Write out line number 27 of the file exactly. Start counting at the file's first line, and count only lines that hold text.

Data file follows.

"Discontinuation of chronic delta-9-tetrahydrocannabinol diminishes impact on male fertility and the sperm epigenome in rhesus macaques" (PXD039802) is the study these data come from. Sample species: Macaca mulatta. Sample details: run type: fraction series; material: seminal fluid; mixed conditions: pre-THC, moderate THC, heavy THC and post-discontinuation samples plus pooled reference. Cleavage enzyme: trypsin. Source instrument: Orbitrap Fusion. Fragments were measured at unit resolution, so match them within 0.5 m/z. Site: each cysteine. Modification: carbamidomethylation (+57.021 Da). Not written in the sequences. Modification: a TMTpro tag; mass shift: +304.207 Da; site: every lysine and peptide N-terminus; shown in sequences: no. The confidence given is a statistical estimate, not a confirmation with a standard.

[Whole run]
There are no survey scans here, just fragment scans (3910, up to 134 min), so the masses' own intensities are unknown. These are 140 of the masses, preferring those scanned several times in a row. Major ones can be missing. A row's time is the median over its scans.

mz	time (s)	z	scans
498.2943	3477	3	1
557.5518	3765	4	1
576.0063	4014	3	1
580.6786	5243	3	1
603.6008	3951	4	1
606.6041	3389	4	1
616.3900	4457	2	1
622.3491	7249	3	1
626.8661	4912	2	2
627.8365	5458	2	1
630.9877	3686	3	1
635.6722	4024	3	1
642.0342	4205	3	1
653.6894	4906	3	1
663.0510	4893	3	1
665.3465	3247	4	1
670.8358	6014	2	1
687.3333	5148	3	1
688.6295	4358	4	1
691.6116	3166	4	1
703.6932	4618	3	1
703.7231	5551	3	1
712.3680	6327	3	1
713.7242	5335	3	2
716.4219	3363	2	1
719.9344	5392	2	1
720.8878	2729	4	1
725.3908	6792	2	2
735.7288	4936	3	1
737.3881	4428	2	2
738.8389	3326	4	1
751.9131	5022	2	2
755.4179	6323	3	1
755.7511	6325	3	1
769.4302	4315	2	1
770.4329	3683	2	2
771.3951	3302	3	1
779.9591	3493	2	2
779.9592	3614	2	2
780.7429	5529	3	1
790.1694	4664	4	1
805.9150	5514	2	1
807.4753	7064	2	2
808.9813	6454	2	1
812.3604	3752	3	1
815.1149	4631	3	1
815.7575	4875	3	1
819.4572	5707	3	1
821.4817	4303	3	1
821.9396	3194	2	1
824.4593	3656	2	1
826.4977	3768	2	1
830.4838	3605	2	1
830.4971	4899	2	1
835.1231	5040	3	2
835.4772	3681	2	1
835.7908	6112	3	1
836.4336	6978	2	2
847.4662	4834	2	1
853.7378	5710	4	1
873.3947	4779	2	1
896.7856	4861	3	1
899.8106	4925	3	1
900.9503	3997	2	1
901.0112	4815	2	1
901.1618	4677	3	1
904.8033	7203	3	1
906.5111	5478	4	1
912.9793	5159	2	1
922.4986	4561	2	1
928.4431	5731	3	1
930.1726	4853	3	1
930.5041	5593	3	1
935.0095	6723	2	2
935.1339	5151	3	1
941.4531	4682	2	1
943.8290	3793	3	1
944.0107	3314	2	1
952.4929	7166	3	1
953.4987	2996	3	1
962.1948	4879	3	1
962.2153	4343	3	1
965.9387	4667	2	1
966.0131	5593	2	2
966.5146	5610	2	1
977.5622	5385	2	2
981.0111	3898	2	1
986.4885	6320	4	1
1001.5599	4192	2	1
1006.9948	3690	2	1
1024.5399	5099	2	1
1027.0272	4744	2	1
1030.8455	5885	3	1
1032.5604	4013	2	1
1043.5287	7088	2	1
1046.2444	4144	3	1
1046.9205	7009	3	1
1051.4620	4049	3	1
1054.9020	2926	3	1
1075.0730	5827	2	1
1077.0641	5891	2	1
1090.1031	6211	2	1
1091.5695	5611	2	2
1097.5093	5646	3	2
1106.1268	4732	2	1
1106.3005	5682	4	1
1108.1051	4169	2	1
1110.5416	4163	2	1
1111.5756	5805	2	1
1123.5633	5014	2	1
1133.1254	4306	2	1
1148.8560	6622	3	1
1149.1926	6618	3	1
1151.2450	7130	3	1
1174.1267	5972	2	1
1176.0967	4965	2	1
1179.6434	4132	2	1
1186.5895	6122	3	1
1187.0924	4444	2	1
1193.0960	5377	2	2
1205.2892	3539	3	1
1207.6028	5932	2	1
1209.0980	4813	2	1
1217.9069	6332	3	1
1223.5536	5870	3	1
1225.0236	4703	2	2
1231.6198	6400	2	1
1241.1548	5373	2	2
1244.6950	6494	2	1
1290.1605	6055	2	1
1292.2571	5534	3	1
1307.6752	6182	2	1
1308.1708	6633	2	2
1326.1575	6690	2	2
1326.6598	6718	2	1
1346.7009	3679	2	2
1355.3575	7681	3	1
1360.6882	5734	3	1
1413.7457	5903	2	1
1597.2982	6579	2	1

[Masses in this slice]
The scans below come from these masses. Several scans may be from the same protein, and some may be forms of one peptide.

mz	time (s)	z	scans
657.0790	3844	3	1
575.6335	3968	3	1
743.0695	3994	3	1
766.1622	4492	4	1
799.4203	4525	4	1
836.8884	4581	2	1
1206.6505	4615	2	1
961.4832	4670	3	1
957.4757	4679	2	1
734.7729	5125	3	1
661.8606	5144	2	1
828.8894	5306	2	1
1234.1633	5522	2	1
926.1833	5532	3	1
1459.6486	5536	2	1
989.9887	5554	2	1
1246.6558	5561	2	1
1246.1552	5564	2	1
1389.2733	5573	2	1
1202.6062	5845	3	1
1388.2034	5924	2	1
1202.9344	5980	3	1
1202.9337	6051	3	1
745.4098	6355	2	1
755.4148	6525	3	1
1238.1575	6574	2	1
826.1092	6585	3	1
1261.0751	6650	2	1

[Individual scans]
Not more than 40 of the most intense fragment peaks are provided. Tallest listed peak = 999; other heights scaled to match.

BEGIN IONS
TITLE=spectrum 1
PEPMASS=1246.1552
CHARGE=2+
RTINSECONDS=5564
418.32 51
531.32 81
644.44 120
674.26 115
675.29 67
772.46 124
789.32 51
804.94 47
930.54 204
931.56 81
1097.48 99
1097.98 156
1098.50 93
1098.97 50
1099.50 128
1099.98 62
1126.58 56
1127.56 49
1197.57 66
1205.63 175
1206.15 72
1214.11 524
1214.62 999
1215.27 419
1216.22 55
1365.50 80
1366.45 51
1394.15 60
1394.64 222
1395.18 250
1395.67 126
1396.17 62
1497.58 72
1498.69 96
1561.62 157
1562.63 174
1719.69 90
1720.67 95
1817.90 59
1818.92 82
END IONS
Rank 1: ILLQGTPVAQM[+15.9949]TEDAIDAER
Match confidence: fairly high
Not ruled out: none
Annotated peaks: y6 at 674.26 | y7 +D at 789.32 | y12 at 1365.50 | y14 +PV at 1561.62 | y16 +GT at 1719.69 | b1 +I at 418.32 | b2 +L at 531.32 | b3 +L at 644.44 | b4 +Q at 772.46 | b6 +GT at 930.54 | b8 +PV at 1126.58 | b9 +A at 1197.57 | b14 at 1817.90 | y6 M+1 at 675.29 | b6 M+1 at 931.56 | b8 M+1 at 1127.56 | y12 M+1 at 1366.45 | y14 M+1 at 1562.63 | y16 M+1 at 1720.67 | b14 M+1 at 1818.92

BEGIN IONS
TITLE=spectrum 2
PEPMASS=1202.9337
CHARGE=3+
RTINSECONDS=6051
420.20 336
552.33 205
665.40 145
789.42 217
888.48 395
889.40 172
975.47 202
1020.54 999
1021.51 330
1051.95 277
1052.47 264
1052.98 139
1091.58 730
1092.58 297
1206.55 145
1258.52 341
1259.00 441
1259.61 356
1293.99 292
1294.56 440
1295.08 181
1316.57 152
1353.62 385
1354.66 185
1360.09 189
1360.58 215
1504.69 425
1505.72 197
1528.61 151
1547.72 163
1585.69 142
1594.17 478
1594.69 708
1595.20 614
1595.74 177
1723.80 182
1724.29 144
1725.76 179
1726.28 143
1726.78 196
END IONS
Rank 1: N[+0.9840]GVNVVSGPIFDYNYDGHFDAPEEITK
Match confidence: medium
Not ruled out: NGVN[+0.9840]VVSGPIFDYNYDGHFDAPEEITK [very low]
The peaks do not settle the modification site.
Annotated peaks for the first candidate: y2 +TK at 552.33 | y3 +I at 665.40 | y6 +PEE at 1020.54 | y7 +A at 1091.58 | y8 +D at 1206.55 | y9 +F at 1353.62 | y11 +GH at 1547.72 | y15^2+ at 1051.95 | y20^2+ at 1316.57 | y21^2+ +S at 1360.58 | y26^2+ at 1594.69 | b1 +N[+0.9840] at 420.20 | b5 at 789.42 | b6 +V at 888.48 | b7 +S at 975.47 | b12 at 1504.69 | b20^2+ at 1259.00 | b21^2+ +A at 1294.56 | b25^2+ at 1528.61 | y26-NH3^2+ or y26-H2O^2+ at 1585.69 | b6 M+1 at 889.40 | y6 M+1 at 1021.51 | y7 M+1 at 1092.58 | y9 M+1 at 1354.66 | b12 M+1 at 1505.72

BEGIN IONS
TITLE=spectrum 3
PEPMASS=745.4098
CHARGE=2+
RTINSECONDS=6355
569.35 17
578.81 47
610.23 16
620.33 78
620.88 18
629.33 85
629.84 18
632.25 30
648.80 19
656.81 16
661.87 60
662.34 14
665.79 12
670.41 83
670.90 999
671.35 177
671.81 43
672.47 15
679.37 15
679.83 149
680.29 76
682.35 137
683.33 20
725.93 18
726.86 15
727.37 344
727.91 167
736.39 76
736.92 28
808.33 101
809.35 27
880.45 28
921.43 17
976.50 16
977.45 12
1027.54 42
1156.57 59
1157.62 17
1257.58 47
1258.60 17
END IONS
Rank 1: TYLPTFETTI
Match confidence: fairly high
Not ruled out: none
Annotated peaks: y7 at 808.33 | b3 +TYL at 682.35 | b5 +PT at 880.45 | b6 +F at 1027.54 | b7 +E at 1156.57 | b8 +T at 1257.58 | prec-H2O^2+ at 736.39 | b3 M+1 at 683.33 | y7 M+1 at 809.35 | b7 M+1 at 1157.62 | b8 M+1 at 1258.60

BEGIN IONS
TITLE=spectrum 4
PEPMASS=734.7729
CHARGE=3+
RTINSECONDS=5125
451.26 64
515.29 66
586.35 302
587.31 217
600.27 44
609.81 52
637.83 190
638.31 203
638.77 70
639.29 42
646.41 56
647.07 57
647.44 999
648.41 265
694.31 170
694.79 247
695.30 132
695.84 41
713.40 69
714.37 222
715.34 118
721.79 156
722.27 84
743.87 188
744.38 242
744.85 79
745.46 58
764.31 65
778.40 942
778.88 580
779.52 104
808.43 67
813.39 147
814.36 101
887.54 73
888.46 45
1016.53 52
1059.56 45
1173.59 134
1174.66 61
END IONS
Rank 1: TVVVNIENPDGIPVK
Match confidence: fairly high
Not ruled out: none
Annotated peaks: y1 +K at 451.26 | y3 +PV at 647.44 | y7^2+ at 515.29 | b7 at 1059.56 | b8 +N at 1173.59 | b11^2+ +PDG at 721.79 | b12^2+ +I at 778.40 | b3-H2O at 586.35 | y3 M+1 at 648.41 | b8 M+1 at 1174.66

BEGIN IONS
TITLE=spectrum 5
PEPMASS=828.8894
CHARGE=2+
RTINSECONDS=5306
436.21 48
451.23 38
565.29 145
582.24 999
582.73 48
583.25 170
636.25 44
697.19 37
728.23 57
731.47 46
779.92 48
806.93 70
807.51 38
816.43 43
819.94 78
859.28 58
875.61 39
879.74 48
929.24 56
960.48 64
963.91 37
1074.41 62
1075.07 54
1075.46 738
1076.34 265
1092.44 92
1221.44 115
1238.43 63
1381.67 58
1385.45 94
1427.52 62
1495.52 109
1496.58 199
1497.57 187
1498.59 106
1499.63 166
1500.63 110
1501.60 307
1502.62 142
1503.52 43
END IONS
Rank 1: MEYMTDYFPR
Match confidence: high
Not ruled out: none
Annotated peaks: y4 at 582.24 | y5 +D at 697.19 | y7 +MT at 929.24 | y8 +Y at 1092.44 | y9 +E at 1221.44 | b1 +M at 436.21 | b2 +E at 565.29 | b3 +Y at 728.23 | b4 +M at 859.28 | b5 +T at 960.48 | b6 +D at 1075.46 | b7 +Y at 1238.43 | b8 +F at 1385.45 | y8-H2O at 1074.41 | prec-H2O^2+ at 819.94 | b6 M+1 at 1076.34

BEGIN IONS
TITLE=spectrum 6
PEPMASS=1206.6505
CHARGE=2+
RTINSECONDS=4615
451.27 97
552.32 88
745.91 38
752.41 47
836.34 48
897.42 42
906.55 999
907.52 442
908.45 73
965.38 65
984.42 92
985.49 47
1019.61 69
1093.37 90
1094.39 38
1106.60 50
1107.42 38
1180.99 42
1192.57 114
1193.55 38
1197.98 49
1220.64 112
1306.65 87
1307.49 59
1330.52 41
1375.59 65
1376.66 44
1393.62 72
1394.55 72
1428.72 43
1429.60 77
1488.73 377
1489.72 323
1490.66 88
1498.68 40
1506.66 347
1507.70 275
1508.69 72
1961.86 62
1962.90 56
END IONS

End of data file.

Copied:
712.3680	6327	3	1